Microsoft announced on Jan. 18, 2022, its intention to purchase video game giant Activision Blizzard. The company, publisher of top-selling video games Call of Duty, World of Warcraft and Candy Crush, has been the subject of a series of sexual discrimination and harassment complaints. A day before Microsoft’s announcement, Activision Blizzard announced that it has fired “nearly 40 employees” since July following an investigation into hundreds of reports from employees of misconduct.
California sued Activision Blizzard in July 2021, alleging a “pervasive ‘frat boy’ culture” at the company and discrimination against women in pay and promotion. The suit prompted a walkout by company employees who demanded that the company address the problem.
The turmoil is an echo of the infamous Gamergate episode of 2014 that featured an organized online campaign of harassment against female gamers, game developers and gaming journalists. The allegations are also of a piece with a decadeslong history of gender discrimination in the technology field.
It’s unclear whether or how quickly Microsoft will address Activision Blizzard’s discriminatory culture. Regardless of what happens within the company, the problem of sexual harassment in gamer culture involves the industry as a whole, as well as players and fans.
We’ve been covering sexual harassment and gender discrimination in gaming – and technology generally – and picked five articles from our archive to help you understand the news.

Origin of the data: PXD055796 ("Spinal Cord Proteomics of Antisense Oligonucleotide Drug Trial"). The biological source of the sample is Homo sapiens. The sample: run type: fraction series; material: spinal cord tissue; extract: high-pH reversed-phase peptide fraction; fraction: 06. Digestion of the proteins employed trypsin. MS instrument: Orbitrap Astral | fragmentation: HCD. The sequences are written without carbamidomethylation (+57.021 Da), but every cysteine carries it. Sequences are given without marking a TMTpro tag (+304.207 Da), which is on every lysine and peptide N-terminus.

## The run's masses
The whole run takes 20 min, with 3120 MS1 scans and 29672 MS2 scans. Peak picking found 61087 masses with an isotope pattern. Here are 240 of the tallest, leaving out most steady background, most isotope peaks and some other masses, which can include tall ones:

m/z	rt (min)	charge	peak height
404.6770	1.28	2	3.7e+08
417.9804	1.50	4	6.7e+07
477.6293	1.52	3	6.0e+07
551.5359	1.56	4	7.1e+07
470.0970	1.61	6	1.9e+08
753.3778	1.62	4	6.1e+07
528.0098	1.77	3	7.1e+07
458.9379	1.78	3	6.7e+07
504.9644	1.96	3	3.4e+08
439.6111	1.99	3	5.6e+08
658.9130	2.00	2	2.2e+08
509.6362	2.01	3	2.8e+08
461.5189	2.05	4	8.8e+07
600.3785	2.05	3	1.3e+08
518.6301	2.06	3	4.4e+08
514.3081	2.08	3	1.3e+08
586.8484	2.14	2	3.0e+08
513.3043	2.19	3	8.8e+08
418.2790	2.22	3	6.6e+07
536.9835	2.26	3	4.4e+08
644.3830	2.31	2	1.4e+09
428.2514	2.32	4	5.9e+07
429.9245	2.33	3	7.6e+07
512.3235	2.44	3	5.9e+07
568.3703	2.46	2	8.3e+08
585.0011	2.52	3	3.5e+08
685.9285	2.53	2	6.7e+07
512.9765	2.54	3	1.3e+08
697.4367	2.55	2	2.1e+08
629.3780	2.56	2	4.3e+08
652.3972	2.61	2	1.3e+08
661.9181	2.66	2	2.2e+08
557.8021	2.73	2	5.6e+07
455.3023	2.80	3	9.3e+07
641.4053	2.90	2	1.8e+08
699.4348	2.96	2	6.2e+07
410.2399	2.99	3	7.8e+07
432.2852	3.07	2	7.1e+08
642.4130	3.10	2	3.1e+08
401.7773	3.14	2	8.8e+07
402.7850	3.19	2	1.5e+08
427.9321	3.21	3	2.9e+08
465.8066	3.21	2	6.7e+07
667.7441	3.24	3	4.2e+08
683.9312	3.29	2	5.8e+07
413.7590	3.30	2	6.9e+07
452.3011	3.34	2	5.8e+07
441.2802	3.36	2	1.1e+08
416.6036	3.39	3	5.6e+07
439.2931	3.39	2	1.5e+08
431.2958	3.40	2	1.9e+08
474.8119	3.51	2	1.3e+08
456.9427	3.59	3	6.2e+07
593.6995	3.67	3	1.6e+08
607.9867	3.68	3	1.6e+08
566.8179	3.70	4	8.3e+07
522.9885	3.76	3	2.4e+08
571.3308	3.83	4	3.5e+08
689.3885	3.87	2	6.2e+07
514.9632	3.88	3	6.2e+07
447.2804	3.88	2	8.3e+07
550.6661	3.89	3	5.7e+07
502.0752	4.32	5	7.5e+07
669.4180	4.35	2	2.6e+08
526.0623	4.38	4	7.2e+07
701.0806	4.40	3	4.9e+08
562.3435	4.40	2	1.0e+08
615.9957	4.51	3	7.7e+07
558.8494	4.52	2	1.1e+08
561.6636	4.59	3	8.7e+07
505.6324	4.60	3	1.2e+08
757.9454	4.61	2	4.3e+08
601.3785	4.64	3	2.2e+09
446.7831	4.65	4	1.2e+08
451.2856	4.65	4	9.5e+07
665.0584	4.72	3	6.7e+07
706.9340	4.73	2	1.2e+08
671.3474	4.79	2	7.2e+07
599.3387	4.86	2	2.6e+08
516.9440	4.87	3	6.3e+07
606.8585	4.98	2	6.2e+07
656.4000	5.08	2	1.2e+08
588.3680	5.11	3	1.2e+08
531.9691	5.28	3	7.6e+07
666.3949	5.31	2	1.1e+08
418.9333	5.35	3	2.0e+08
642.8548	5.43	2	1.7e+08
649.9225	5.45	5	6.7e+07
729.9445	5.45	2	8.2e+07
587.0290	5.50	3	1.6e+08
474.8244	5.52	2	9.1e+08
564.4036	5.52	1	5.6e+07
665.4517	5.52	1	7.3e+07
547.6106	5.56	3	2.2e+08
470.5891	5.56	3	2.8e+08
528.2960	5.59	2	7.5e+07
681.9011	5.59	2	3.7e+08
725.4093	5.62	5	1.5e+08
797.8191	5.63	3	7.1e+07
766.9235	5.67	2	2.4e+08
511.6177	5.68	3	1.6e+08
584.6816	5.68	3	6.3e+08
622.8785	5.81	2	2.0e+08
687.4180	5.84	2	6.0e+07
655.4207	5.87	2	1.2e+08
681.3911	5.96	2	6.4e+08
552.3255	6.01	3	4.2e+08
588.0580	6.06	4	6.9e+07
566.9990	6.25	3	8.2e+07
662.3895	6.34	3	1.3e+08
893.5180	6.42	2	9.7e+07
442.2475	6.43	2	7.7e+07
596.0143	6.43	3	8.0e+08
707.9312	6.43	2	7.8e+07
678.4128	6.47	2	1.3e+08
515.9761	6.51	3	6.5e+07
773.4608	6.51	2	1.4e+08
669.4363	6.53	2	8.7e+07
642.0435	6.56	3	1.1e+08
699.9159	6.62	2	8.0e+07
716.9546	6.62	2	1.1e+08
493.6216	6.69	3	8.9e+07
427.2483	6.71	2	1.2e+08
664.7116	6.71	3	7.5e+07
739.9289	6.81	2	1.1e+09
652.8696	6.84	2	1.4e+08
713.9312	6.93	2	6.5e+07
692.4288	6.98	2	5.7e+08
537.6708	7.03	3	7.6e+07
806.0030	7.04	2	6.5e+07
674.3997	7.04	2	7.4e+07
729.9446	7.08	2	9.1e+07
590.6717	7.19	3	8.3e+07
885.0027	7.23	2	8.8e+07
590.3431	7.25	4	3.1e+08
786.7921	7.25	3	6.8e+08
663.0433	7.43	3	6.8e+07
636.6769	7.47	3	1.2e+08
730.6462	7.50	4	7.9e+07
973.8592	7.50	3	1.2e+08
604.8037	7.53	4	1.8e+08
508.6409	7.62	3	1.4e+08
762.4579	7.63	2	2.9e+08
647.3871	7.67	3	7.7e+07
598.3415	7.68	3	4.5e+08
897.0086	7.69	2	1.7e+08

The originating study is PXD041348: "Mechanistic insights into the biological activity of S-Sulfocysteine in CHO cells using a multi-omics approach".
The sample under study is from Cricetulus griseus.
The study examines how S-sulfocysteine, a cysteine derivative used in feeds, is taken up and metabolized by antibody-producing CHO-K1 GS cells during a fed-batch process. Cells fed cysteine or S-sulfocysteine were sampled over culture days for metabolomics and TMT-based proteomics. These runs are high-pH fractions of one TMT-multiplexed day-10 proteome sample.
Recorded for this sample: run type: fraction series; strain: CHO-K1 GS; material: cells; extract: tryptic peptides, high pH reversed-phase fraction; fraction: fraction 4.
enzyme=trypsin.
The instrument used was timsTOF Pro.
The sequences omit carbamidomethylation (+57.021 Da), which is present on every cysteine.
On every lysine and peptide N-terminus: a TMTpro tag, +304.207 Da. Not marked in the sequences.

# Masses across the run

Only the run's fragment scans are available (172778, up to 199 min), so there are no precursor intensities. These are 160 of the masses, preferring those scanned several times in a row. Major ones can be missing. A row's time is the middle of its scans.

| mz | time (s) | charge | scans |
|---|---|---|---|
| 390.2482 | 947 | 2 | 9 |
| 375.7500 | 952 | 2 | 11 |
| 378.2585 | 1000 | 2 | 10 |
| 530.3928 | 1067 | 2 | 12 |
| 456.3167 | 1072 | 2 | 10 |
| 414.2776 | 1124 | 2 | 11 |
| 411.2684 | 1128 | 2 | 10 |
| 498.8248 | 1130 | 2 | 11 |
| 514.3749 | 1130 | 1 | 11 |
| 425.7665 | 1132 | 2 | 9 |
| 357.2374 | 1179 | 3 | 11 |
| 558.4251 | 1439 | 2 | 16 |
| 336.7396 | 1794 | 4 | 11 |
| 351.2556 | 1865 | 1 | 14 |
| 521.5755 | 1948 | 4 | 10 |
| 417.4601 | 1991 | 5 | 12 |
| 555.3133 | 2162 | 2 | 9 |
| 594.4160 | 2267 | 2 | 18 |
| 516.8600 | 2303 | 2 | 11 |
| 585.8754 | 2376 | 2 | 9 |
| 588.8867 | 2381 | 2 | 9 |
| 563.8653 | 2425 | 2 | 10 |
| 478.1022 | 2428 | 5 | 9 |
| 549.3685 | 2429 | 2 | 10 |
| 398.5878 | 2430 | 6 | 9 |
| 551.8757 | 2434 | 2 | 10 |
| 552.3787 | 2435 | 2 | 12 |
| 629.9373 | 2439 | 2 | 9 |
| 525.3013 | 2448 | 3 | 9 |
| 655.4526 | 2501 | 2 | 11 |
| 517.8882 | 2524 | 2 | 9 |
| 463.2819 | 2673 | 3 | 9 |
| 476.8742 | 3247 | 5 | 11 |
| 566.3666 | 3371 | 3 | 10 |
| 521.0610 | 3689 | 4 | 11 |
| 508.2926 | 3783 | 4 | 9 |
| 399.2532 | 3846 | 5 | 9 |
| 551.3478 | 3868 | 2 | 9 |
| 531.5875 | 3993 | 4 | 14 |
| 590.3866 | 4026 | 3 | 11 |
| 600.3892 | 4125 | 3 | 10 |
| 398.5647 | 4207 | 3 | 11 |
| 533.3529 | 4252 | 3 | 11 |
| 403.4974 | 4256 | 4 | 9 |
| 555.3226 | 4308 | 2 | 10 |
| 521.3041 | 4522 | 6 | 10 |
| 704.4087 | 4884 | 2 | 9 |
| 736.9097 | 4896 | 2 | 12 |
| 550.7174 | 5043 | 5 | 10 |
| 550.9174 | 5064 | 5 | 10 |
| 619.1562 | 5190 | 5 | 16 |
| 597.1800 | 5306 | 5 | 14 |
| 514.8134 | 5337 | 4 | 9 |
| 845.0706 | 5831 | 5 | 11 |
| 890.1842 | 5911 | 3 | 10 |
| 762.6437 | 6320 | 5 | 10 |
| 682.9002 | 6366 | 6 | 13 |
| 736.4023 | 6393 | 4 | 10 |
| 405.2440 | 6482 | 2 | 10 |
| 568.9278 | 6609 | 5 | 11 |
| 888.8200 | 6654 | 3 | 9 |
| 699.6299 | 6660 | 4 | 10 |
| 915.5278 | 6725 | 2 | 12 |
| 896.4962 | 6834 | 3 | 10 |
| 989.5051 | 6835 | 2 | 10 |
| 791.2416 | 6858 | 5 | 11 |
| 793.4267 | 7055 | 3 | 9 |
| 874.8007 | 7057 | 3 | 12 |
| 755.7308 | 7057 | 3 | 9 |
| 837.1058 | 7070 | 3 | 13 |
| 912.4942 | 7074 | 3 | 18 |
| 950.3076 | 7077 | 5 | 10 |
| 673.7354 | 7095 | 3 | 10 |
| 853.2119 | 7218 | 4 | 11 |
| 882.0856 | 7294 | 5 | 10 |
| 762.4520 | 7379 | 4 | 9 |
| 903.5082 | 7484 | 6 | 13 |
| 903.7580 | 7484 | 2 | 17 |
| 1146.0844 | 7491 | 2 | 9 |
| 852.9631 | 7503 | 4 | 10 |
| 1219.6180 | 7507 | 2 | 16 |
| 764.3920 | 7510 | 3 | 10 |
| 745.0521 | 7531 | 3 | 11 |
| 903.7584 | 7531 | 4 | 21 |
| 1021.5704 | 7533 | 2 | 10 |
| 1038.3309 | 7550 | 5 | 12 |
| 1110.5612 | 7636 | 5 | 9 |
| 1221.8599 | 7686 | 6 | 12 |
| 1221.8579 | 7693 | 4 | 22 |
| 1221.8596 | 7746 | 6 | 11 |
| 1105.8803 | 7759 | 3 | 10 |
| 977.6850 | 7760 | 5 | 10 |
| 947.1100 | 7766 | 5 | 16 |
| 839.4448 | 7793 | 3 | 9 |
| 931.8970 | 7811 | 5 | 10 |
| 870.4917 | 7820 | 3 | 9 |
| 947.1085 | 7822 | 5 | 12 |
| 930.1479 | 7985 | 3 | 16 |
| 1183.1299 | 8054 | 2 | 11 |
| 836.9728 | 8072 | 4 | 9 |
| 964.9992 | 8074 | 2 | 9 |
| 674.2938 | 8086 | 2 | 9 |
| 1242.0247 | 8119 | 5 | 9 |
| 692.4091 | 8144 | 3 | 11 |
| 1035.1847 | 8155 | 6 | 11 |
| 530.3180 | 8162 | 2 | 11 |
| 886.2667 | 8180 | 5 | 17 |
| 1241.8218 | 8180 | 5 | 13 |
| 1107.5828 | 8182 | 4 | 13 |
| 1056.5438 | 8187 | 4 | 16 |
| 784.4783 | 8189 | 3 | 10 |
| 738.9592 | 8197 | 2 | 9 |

1. Gaming culture is toxic – but community norms can change it
Things have not been getting steadily better. The shift to online activities caused by the pandemic was accompanied by an increase in online harassment and a decrease in the number of women and girls playing video games.
More than a third of female gamers have experienced harassment, and female players have developed coping strategies like hiding their gender, playing only with friends and shutting down harassers by outplaying them, according to University of Oregon professor Amanda Cote. These strategies take time and energy, and they avoid rather than challenge the harassment. Challenging harassment is also fraught, because it typically sparks a backlash and puts the burden on the victim.
Shutting down harassment comes down to creating and supporting community norms that reject rather than allow or encourage harassment. Gaming companies can adopt practices beyond banning harassers that discourage the behavior before it happens, including reducing opportunities for conflict outside of gameplay, adding in-game recognition of good behavior, and responding quickly to complaints.